Referring to the drawings, a combination lock A made in accordance with the invention cooperates with a hasp member B. The hasp member may be of any suitable construction and as illustrated may be of a conventional type. Generally, the combination lock A comprises a face plate 'C, a latching member D, a back cover E, and combination means for releasably locking the latching member in latched position. As will be subsequently explained in detail, the latching member D functions to releasably connect the combination lock A to the hasp member B. In addition, the latching member is constructed to provide means cooperable with selective portions of sleeves 20 of the combination locking means, there being one sleeve associated with each dial 22. The sleeves are formed and related to cooperable means provided by the latching members either to lock the latching member in its latched position or to clear the latching slide member to enable movement of the member to unlatched position. Further, resilient means is related to the latching member to releasably maintain the member in unlatched position. In such position, wherein the lock is on open combination, the latching member cooperates with the sleeves to prevent their rotation and the rotation of the sleeves associated dials. As a result, tampering with the dials which would cause an improper change and loss of the known predetermined open combination is inhibited.

In the preferred form of the invention, and as illustrated, the latching member is in the form of a dead bolt. It is manually moved to latched position and to unlatched position, and vice versa; there is no spring acting on the member to normally urge it to latched position. It is within the scope of the invention however, to relate a spring to the latching member so that the member is normally urged to unlatched position, thereby requiring overcoming the force of the spring to move the member to latched position.

In the embodiment of the invention illustrated, the combination locking means includes three sleeves 20 and their respective dials 22. With three dials, each having ten indicia or numbers thereon, there are 1000 different possible combinations available. It will be understood that any desired number of sleeves and associated dials may be used to furnish the desired number of available combinations.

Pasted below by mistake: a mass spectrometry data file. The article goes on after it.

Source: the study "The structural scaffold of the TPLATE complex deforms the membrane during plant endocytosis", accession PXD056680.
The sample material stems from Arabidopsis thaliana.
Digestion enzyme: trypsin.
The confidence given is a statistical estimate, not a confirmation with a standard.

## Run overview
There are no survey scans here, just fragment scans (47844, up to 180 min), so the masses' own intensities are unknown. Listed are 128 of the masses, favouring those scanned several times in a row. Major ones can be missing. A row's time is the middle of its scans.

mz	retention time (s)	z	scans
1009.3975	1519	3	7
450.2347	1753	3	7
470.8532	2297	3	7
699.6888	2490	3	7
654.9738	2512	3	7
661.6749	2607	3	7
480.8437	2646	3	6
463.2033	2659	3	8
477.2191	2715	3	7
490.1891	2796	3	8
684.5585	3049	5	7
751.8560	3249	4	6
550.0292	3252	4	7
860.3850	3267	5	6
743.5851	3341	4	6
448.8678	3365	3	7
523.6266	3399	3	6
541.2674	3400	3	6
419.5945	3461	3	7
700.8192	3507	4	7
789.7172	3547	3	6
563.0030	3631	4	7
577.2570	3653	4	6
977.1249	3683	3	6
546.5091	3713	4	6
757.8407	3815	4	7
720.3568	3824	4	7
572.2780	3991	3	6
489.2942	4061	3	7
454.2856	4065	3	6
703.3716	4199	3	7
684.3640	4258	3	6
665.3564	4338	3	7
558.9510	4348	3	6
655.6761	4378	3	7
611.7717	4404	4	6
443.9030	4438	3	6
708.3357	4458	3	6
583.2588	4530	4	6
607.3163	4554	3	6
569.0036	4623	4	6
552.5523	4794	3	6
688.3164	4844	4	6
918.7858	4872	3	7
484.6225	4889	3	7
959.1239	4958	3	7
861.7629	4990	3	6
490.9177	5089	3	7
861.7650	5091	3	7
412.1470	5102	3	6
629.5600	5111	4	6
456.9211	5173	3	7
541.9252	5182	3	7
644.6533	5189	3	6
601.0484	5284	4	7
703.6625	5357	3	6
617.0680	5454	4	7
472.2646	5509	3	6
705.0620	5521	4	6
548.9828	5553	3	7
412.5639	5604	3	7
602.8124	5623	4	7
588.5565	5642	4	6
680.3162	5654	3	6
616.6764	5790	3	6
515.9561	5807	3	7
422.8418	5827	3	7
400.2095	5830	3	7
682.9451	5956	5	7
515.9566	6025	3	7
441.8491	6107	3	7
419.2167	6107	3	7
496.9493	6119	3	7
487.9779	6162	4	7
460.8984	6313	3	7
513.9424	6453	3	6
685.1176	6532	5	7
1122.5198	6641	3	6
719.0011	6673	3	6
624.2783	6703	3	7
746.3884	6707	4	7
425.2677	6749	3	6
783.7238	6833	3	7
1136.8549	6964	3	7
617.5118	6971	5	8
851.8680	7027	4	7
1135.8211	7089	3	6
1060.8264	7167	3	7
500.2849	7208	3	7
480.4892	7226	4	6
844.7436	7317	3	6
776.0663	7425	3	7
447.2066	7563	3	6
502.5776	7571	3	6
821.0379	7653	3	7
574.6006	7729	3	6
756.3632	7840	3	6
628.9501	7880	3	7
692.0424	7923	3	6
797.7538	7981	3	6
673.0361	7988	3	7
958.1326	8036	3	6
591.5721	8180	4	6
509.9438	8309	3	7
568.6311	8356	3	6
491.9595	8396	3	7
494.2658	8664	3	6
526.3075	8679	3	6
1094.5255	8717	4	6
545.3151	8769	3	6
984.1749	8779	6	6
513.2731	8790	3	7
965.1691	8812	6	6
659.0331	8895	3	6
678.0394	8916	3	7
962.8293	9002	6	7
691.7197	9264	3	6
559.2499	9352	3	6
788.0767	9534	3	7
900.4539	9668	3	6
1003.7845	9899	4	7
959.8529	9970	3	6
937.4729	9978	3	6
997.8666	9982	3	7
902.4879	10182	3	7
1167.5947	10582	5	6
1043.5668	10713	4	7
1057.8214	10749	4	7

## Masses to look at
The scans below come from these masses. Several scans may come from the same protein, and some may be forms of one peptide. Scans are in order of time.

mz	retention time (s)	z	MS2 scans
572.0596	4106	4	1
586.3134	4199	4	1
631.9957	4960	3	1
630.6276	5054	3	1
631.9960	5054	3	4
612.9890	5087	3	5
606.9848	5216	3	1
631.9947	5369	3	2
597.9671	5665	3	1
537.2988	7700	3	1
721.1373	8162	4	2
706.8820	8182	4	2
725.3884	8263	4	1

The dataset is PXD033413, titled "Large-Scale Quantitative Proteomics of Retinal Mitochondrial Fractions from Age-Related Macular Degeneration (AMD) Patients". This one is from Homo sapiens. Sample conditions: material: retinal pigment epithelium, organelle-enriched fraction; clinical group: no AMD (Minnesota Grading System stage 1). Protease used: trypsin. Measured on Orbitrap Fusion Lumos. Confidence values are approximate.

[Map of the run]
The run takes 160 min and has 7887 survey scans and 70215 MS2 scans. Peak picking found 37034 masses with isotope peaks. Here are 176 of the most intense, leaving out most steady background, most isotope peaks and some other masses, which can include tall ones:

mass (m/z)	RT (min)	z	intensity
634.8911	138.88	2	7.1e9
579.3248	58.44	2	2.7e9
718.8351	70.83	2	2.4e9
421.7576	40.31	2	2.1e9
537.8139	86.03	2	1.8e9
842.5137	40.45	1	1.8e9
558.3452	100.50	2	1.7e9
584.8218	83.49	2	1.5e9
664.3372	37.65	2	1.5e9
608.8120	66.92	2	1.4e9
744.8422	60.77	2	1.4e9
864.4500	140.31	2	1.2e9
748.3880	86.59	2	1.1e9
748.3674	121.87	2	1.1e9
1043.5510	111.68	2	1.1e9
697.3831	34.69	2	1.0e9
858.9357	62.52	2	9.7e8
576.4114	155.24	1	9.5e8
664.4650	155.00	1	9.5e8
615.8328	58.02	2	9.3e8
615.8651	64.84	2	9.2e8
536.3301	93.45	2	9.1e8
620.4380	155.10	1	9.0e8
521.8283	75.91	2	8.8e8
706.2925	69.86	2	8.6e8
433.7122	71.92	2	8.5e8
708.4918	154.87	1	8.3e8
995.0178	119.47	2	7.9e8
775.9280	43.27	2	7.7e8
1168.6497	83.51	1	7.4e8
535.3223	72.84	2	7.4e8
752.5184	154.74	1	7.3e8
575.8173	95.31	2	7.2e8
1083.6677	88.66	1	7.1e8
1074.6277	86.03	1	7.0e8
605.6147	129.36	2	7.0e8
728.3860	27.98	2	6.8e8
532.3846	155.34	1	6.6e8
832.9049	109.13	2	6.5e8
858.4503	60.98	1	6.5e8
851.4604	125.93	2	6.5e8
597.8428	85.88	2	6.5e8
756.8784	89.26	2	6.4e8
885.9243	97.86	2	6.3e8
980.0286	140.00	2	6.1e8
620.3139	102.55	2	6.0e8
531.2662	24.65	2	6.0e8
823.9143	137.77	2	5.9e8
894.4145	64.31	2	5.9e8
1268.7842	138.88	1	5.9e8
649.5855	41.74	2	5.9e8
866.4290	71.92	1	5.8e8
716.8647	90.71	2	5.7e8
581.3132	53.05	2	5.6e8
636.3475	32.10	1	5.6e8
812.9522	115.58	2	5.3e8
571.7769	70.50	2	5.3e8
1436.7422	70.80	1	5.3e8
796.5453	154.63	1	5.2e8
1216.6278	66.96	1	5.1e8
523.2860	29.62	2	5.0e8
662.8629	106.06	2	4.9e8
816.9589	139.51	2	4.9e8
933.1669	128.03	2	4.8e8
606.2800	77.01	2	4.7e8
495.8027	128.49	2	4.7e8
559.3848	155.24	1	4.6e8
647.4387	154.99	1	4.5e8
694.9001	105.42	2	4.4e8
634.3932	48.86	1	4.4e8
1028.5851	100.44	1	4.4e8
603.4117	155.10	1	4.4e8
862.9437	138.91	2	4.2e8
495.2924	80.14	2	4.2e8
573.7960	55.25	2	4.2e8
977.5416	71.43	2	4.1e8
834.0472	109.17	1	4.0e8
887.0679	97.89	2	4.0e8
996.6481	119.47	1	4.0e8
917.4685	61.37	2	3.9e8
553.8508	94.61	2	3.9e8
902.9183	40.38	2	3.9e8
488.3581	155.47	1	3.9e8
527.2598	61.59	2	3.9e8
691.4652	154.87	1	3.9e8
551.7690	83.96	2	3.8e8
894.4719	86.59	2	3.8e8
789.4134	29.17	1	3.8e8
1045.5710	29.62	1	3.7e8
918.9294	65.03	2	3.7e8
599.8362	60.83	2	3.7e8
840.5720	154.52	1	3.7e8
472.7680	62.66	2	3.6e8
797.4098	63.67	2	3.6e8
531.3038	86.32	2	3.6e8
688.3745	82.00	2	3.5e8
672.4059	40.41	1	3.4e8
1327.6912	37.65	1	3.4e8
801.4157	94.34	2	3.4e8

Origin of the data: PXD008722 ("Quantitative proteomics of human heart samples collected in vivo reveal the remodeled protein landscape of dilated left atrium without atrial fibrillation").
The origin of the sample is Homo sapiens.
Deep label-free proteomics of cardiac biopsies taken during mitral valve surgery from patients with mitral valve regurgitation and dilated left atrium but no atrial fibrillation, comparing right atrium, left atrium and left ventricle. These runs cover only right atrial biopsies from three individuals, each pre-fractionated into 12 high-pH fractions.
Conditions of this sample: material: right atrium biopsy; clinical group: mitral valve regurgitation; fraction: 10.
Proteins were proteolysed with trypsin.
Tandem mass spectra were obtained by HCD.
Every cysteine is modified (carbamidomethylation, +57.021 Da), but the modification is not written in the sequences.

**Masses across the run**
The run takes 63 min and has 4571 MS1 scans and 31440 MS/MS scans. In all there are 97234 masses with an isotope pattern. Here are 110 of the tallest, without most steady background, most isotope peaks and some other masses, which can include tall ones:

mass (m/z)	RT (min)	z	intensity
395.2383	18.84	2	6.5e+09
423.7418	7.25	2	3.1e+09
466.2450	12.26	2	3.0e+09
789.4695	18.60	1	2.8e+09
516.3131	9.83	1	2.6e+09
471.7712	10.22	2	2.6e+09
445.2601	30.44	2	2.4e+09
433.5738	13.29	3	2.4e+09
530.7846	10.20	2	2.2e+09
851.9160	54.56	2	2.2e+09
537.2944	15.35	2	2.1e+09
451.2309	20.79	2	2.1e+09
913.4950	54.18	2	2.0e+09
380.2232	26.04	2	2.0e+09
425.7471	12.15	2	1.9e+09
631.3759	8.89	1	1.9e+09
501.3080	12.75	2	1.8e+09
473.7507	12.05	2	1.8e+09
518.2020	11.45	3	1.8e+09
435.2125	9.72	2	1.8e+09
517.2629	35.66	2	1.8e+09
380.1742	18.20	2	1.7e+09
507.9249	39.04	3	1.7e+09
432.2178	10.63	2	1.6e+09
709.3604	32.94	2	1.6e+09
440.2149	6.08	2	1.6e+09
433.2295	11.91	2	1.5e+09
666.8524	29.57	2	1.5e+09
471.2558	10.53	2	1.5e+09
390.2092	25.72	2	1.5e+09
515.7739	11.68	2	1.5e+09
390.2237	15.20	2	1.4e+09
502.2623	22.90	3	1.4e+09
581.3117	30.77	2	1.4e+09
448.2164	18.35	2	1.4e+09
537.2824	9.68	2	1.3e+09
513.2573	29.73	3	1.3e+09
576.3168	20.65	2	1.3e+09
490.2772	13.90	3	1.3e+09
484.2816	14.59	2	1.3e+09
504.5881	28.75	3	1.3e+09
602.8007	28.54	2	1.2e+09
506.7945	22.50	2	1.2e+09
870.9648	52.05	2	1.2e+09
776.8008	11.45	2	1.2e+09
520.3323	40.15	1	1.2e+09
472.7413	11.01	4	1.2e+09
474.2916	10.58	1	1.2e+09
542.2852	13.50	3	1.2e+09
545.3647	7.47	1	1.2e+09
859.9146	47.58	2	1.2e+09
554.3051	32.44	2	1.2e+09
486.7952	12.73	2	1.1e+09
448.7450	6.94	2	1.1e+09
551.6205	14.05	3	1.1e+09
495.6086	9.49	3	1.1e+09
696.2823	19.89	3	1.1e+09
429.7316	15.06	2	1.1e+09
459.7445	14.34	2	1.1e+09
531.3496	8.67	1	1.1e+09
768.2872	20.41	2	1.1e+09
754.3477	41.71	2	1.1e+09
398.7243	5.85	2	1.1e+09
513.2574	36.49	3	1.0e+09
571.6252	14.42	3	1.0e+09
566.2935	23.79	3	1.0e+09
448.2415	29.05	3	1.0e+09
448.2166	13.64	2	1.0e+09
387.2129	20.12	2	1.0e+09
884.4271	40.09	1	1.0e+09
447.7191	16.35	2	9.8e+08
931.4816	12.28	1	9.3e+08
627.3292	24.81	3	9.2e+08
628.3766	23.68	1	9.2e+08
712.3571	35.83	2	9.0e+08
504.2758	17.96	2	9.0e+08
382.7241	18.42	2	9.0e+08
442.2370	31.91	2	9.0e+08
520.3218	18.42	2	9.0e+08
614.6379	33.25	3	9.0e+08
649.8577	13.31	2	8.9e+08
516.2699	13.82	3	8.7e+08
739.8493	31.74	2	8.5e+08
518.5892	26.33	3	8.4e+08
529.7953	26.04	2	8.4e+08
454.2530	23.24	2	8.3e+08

In greater detail, and as shown in FIG. 1, each dial 22 is provided with indicia or numbers equidistantly spaced about the outer circumference. Between adjacent numbers there are means 24, such as grooves, adapted for cooperation with means provided by a spring member H, so that the dials related to their respective sleeves 20 and mounted on a shaft I may be resiliently maintained in selected circumferential position.

As more particularly shown in FIGS. 6 and 7, each dial 22 has a central opening 26 through which the shank 28 of a sleeve may be extended with a slight amount of clearance. The sleeve has a central bore 30 of a diameter slightly greater than the diameter of the shaft I. At one end thereof, each sleeve is provided with a flange 32 having a larger diameter than the central opening 26 of a dial. The flanged end of the sleeve is provided with a flat portion 34. At the junction of the flange and the sleeve shank, a detent or detents 36 are provided. On one side of each dial 22, circumferentially arranged (letent receiving recesses 38 are provided adjacent to the opening 26, there being one recess in alignment with each number on the outer circumference of the dial. The recesses 38 extend only partially into the side wall of the dial and are adapted to receive the detents 36, whereby a dial and a sleeve may be keyed or meshed to one another.